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On the way, I saw a valley running down to the river Jordan, remarkably beautiful and very well kept, and it was full of vines and trees because there was plenty of good water there. —Egeria, 4th century AD

Between the city of Ajloun and the Jordan Valley, walkers wander from a medieval citadel to Byzantine mosaics and Roman ruins through expansive forests and green wadis, enjoying the hospitality of villages along the way. At the center of the path lies the area of Al Ayoun in which three communities have pioneered community tourism and homestay hospitality.

In the oak-wooded hills, where a winter rain can clear the air and give incredible views over the mountains and valleys to the west, folk tales abound of ancient trackers and tricksters and their haunts in the caves and wadis. Neolithic burial markers, the homes of great Sufi mystics, and countless memories of the years in between demonstrate the cultural and historical depth to be found in the beautiful highlands and in the lush plains below.

Accommodations

Accommodations

 

Stage Location Name Type Price # of beds Contact Information (+962)  Amenities
2 Wadi Ziqlab Sharhabil bin Hassneh Eco Park G 36-60JD/ $50-85 28 (0)79-8100411 meals (order in advance)
3 Pella Pella Countryside Hotel G Dbl 40JD/$56 half board 11 rooms (0)26-560899 lunch
4 Beit Idis Adnan Megdadi F 20JD/ $29 2 apts (0)77-6689061 meals, luggage transport
4 Near Rasoun Mount Birgish Eco Camp F From $75/night 10 triple tents; 2 big tents for up to 40 Via their website, or:

(0)79-520-9166

meals
5 Rasoun Shawashreh Family F 4 (0)77-7057230 meals, luggage transport
6 Orjan Fathiya Megdadi F 6 Al Ayoun Society washing machine
6 Orjan Eisa Dweekat F 20JD/ $29 2 (0)79-6829111 meals, luggage transfer, camping
6 Orjan Mariam Bani Saeed F 20JD/ $29 5 (0)77-2288143 meals, luggage transfer, women only
6 Orjan RSCN Forest Lodge GH bungalows 65-95JD/ $92-135 15 (0)79-9062210 meals
6 Orjan RSCN Biscuit House GH 35-50JD/ $50-70 6 (0)64-616523 meals
6 Orjan Wadi Al Tawaheen Guest House GH 30-36JD 25 (0)77-6846239 meals
6 Baoun Ali Al Smadi F 20JD/ $29 8 (0)77-6301505 meals, luggage transport
6 Baoun Naim Anizat House F 15JD/ $21 1 + mats (0)79-6544410 fireplace, BBQ grill, kitchen

Accommodations key

F – Family Stay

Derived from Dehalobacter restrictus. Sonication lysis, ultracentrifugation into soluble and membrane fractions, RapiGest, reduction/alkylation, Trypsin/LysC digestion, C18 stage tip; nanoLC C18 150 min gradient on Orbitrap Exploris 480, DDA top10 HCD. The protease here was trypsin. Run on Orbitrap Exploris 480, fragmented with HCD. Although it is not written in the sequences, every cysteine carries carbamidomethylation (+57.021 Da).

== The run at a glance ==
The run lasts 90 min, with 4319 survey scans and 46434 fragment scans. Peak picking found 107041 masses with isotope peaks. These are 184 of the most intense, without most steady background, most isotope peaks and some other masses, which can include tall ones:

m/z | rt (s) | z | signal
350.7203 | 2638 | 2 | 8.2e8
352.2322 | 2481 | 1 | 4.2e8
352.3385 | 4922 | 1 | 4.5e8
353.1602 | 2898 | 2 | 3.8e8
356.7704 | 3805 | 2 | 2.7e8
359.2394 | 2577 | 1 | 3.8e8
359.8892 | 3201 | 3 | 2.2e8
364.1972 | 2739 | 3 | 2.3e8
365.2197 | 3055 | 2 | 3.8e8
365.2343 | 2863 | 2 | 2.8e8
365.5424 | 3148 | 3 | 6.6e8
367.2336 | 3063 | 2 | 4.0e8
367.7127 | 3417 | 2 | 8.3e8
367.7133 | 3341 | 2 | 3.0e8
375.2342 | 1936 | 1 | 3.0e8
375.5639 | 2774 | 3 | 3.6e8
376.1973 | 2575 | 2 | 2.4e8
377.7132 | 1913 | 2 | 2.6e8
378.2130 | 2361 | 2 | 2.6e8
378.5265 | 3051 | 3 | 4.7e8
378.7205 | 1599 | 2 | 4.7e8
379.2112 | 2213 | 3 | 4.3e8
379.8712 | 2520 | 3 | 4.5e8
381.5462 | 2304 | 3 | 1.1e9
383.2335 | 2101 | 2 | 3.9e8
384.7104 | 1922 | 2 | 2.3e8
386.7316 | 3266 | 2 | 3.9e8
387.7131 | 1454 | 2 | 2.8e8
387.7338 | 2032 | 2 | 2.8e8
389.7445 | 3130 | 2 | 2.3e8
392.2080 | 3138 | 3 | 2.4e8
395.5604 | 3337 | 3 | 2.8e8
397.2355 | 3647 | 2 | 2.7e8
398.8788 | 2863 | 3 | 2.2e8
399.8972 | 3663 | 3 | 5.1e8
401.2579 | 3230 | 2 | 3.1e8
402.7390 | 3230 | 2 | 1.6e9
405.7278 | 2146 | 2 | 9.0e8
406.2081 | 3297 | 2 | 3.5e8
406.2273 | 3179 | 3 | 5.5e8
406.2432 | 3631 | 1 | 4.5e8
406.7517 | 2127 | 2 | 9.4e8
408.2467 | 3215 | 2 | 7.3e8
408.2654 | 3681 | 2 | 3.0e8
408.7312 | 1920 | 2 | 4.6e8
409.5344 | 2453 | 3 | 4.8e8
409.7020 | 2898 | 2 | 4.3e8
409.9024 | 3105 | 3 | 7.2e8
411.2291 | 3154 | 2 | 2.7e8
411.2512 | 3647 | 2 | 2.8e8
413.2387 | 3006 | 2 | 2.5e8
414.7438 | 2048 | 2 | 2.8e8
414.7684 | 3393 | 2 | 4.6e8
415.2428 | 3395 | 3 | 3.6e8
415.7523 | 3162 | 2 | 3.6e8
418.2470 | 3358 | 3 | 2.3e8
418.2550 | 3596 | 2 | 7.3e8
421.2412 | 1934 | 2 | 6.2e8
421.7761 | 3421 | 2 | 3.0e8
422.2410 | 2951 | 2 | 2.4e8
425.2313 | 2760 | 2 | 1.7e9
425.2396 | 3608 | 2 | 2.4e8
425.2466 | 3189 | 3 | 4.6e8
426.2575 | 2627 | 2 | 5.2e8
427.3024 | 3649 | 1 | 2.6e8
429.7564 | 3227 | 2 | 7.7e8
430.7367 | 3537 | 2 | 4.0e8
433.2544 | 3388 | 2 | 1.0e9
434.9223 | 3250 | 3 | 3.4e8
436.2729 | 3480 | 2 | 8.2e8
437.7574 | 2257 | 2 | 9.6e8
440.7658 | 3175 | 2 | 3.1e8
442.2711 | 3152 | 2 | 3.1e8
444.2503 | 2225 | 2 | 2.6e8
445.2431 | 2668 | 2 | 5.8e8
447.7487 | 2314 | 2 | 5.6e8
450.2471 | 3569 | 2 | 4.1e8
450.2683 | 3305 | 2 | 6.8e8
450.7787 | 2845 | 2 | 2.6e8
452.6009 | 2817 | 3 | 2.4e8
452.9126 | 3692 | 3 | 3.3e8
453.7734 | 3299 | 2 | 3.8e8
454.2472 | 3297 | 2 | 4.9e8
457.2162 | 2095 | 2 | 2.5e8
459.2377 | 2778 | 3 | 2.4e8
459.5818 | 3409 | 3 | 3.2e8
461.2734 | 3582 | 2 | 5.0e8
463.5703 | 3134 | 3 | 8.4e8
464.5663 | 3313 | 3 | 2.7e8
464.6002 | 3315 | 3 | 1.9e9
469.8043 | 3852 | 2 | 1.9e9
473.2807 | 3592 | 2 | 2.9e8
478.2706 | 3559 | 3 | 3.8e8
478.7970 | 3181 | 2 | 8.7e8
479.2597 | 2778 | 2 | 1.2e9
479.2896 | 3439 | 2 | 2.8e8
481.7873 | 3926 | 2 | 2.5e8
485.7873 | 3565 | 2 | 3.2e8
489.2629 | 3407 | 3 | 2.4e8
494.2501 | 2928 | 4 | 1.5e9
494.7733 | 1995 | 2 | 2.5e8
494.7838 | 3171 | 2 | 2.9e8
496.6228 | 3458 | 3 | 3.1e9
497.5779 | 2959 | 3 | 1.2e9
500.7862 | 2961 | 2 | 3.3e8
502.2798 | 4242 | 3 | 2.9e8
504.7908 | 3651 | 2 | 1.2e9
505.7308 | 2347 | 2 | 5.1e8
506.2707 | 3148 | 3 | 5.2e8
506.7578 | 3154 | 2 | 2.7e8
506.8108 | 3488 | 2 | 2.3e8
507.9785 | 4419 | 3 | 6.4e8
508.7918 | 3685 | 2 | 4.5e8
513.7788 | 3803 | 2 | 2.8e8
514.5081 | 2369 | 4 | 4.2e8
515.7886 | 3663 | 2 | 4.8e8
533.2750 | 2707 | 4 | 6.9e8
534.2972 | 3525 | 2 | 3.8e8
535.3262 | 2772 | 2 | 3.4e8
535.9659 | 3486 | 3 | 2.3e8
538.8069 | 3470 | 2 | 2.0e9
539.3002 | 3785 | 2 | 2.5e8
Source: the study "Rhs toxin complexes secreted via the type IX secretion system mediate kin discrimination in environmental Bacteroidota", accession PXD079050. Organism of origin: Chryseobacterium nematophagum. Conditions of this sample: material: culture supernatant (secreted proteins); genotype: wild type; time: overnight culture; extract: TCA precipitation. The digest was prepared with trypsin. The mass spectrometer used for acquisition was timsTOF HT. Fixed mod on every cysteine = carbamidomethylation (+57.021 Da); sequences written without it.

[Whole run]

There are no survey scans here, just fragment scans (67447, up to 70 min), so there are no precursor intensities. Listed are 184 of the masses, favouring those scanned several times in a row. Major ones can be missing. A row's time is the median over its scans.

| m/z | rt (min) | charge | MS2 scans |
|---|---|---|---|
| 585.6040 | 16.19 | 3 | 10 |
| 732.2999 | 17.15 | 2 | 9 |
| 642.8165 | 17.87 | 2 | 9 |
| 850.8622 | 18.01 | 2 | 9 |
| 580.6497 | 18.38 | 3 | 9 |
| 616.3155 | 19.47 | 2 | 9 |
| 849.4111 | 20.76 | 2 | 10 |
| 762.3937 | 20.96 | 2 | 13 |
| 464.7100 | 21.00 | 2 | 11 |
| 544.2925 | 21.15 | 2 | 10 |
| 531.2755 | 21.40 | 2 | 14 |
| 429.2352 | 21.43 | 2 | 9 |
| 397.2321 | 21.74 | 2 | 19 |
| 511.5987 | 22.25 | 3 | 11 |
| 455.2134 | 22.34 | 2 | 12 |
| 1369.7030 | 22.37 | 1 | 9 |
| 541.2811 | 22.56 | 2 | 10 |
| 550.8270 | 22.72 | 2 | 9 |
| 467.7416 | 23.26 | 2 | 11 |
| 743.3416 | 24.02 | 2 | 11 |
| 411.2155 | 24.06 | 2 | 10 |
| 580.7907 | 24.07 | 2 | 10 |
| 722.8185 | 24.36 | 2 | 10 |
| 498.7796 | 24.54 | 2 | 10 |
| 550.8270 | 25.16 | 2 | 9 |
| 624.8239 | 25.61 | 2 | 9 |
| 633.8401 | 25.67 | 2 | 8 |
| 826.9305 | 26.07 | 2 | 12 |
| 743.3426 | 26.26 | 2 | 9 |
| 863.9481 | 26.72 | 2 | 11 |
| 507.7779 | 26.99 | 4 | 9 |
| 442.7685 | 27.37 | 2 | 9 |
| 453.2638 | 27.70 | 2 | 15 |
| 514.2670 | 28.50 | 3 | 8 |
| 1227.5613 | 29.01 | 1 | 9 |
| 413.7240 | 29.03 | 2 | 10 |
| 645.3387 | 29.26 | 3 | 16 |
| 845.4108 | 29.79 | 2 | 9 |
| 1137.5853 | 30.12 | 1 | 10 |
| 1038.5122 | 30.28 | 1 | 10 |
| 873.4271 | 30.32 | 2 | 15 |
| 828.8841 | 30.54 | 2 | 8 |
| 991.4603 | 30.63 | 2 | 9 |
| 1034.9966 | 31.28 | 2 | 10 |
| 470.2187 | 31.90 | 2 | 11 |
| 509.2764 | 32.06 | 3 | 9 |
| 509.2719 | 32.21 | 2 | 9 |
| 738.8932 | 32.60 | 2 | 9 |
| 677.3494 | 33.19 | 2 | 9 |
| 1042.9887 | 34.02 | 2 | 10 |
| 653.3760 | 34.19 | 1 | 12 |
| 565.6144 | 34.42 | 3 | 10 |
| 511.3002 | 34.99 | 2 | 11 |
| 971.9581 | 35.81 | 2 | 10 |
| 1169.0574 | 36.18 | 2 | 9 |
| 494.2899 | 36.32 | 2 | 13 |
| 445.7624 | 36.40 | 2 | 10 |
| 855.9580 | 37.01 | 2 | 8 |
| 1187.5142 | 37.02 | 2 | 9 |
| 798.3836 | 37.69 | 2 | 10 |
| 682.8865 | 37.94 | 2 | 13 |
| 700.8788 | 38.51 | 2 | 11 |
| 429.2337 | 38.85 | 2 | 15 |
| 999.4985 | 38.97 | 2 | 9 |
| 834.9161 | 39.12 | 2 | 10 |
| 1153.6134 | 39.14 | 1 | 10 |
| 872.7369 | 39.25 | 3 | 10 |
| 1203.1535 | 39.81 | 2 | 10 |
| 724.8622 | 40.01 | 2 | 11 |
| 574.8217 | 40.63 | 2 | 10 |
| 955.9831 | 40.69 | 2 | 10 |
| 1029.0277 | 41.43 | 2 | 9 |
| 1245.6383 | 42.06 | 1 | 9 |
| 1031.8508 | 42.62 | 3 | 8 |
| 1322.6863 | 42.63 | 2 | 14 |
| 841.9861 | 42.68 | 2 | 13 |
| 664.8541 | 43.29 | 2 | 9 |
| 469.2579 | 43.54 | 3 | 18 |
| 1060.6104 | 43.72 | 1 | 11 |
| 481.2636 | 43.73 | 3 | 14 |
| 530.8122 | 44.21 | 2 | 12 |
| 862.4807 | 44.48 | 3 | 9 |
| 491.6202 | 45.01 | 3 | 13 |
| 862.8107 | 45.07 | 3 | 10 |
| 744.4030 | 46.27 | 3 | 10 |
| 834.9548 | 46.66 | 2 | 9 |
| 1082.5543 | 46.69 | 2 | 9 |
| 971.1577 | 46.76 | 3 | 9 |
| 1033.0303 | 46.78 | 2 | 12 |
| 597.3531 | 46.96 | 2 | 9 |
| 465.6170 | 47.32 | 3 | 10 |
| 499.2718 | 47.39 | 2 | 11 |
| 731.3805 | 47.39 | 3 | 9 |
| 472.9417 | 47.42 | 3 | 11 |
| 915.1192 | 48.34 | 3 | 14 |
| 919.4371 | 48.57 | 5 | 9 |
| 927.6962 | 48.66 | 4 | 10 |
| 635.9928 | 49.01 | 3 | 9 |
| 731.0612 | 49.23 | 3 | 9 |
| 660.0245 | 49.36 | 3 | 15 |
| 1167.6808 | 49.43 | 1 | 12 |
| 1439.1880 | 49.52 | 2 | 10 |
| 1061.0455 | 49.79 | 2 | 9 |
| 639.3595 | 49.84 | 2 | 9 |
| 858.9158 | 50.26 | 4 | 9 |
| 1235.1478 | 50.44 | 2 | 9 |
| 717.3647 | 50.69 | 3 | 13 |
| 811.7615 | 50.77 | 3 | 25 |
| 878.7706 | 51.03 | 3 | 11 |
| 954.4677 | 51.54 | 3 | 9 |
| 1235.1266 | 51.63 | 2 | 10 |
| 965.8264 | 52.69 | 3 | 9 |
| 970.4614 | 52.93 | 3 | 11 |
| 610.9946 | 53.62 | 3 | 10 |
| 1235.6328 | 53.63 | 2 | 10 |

G – Guesthouse (small locally-owned establishment with private rooms)
H – Hotel
Hs – Hostel (accommodation offering dormitory options)
T – Bedouin Tent (usually dormitory-style sleeping on mats on the floor of a large tent)
S – Shelter (a few areas have free hiker shelters, which are a simple room with cots that hikers can use)
C – Camping (a paid or free place to put down a tent, may or may not have facilities)

Transportation

Getting to Abraham Path Ajloun (Jordan)

Jordan’s main airport is Queen Alia International Airport, located 35km from Amman. Jordan has a good system of affordable taxis, and an inexpensive system of basic buses, though buses tend to leave when they are full so can involve a lot of waiting and uncertainty of availability of return journeys. Rental cars are available in Jordan, though roads are not always clearly marked in English—a good road atlas is advisable.

Getting to the start of the Abraham Path:

Shuttle buses from Queen Alia International Airport to downtown Amman depart every half hour between 6am and 4:30pm (50min, 3JD, 06-4453200). Private taxis have posted prices depending on destination, with an average cost of 20JD to downtown Amman.

From Amman’s northern bus station (Mujama’a al Shimal), buses depart to Ajloun daily (1.5 hr, 0.95JD) with greater frequency in the mornings. A private taxi from Amman to Ajloun would cost about 40JD. Amman airport and city center offer numerous rental car companies (average cost of $75/€60 per day, gas/petrol €0.89/liter, $4.20/gallon). Driving after dark is not recommended for safety reasons.

Arriving from land or sea borders:

To/from Israel/Palestine: Jordan shares three border crossing points with Israel: Beit She’an/Sheikh Hussein in the north, Allenby/King Husseinin the center and Aqaba/Eilat crossing in the south. An advance visa is necessary if crossing from Israel/Palestine to Jordan via the King Hussein/Allenby crossing, which can be purchased at the Jordanian embassy in Tel Aviv or the Jordanian Consulate in Ramallah. North and south borders do not require advance visas.

Crossing at Allenby Bridge/King Hussein (central): Advance visa required for Jordan. Shared taxis to/from Jerusalem (Damascus Gate) leave regularly for the border (38 NIS/ ~$10 per person). Taxis from the Jordanian side of the border to/from Amman have set prices and cost 20-25 JD. A taxi to Al Ayoun costs about 40 JD. The border open hours are Sunday to Thursday,  8am to midnight, Friday and Saturday 8am-3pm.